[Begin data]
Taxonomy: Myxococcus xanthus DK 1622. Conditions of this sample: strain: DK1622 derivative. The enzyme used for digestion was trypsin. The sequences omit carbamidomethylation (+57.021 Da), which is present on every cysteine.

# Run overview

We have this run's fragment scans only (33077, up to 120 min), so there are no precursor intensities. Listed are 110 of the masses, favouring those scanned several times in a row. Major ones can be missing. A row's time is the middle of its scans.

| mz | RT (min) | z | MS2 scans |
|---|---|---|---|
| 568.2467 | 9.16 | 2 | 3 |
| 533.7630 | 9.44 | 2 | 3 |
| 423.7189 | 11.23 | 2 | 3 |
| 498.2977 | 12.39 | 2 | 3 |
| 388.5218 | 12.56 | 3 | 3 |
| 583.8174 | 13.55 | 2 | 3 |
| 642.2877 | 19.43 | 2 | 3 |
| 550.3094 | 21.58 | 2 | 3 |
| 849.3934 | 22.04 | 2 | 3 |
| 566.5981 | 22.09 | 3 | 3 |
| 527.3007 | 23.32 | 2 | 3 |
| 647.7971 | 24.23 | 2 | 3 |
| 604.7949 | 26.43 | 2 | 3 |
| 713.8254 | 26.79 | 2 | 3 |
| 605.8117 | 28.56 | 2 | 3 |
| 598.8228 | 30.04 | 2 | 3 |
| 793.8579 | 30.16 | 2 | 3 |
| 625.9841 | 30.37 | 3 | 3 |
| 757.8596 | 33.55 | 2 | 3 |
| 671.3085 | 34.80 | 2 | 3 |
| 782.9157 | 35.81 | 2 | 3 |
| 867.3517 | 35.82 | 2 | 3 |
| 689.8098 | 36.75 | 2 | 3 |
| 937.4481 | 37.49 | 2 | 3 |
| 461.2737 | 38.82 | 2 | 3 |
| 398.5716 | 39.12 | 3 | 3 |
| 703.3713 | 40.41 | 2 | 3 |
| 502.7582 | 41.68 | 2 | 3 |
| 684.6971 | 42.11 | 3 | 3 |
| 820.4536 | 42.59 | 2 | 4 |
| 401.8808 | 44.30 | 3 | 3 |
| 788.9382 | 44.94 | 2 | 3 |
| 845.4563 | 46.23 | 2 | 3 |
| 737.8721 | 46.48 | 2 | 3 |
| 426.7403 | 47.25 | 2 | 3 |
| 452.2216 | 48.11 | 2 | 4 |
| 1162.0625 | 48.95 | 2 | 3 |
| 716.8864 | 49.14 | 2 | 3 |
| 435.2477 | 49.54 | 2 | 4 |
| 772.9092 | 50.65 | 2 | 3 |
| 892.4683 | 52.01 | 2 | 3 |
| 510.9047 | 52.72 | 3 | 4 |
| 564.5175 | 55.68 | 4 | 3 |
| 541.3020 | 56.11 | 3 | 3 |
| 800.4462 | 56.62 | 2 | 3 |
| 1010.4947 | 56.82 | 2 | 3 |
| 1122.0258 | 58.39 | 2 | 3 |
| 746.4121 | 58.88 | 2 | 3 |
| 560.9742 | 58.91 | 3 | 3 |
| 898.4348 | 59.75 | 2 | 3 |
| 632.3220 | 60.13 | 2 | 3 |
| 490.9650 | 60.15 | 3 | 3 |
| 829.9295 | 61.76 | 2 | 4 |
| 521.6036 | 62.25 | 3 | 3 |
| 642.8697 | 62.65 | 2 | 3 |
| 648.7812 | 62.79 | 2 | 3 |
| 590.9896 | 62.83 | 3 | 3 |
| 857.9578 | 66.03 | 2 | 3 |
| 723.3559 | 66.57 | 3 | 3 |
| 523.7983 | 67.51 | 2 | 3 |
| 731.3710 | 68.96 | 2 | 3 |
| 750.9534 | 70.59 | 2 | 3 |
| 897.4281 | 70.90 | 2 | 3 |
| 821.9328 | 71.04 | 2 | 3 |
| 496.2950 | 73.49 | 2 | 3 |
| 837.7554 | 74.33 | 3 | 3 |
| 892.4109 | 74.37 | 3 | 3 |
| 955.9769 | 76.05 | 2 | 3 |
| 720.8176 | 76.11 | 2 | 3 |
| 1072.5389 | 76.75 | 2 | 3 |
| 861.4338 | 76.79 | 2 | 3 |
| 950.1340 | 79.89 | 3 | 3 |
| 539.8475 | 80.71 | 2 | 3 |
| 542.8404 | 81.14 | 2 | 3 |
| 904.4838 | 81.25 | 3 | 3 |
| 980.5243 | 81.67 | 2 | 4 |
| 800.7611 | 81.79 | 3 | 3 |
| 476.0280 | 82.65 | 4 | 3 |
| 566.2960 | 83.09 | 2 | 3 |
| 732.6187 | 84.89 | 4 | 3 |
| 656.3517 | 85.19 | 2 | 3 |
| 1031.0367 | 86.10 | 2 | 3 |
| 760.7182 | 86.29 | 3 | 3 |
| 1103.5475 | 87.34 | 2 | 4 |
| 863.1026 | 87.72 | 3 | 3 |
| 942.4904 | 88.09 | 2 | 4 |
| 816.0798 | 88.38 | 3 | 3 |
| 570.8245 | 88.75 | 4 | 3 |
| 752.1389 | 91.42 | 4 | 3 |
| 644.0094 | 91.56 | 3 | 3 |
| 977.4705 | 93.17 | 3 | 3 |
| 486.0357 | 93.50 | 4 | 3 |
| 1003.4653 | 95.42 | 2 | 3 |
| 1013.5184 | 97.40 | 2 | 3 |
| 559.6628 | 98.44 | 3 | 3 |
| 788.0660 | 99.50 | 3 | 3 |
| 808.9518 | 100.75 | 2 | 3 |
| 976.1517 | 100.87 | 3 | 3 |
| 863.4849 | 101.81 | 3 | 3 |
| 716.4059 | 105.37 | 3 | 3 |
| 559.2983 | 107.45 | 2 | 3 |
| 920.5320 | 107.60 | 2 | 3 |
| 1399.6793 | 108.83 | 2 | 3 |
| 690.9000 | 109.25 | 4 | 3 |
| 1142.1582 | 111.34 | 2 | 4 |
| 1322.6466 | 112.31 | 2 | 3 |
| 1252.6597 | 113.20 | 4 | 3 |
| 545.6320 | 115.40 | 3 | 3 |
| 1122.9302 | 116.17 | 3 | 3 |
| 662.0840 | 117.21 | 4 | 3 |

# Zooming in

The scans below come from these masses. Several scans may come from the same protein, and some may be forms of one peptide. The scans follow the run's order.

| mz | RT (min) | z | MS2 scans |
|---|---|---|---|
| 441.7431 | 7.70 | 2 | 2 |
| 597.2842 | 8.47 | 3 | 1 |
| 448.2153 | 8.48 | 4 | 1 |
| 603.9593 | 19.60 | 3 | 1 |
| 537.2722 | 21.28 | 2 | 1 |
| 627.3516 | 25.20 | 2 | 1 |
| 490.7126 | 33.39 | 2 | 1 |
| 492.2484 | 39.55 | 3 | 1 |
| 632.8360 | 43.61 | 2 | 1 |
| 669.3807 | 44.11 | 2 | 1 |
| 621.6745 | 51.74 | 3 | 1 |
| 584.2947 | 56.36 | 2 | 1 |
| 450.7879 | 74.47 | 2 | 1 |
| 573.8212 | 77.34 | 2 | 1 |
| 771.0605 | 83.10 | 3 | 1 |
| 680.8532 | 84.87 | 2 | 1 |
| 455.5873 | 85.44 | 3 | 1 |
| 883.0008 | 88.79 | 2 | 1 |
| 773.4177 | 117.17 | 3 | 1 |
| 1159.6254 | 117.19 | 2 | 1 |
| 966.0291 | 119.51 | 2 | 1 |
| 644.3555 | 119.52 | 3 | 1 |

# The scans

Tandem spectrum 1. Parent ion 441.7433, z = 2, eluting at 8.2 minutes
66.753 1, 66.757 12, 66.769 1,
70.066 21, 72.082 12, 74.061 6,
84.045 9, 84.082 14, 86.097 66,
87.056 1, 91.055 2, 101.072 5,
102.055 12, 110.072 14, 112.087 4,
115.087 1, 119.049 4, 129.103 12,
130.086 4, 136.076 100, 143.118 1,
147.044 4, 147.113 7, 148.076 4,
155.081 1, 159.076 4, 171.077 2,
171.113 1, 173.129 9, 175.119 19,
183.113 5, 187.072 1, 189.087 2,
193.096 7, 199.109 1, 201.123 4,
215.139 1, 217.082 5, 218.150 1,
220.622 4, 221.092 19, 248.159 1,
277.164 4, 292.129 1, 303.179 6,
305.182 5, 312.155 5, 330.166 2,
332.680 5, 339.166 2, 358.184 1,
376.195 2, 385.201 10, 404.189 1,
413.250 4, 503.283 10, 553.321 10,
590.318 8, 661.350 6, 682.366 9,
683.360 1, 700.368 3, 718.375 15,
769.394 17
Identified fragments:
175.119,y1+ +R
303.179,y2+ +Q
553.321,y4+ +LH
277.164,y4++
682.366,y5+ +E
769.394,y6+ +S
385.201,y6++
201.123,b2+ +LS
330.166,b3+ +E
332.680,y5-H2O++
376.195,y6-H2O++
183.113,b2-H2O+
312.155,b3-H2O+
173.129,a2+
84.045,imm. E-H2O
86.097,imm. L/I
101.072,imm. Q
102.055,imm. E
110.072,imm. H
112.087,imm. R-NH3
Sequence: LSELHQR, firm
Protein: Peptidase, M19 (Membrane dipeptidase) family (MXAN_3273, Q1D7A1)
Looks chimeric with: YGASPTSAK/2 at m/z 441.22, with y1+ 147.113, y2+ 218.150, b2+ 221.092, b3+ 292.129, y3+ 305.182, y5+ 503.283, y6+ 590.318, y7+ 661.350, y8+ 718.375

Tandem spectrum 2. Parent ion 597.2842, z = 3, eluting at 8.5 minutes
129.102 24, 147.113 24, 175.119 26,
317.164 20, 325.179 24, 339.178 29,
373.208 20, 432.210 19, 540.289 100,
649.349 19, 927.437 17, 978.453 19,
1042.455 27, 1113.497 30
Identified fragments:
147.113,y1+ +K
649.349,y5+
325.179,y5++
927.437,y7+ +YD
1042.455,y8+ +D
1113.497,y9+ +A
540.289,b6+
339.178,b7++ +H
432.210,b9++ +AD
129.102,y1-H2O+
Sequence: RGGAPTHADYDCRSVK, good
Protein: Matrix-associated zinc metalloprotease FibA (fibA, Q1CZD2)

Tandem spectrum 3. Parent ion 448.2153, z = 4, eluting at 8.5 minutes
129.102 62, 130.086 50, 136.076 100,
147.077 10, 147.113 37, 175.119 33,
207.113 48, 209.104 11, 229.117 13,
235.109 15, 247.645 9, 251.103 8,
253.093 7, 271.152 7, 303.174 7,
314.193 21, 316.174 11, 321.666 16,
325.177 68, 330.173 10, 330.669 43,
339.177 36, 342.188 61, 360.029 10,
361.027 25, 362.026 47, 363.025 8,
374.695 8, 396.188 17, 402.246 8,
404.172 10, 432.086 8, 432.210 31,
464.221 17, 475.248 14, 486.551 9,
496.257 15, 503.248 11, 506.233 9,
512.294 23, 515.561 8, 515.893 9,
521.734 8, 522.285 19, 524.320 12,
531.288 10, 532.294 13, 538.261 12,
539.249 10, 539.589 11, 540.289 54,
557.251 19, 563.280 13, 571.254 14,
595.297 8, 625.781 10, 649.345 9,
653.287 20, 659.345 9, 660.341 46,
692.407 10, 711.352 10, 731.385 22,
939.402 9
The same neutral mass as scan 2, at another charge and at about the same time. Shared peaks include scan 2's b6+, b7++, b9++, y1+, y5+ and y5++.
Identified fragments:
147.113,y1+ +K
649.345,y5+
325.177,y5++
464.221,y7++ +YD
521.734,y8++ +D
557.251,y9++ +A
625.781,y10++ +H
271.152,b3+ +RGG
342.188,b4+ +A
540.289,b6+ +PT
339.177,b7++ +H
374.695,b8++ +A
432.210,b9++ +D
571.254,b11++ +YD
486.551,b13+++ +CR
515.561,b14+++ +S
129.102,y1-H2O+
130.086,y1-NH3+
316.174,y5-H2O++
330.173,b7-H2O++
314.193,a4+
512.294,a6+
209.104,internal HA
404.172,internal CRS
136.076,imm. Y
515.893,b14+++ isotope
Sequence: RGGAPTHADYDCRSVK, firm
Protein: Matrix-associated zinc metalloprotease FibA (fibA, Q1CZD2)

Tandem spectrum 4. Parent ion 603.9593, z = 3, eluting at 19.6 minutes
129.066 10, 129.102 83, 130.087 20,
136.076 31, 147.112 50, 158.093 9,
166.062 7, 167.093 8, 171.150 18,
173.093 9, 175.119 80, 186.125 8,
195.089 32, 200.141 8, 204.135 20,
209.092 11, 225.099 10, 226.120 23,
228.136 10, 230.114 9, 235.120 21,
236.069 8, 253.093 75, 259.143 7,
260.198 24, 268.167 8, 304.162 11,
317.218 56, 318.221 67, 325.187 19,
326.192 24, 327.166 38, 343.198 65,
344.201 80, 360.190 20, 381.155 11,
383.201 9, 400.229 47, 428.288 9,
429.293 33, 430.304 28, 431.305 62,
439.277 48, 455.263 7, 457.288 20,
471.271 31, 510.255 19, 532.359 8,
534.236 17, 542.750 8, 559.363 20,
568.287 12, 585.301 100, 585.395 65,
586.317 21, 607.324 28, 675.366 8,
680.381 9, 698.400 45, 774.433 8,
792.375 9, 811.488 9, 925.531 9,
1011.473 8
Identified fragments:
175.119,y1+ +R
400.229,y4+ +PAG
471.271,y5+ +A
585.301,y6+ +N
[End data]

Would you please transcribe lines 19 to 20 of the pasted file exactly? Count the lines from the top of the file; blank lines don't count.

| 713.8254 | 26.79 | 2 | 3 |
| 605.8117 | 28.56 | 2 | 3 |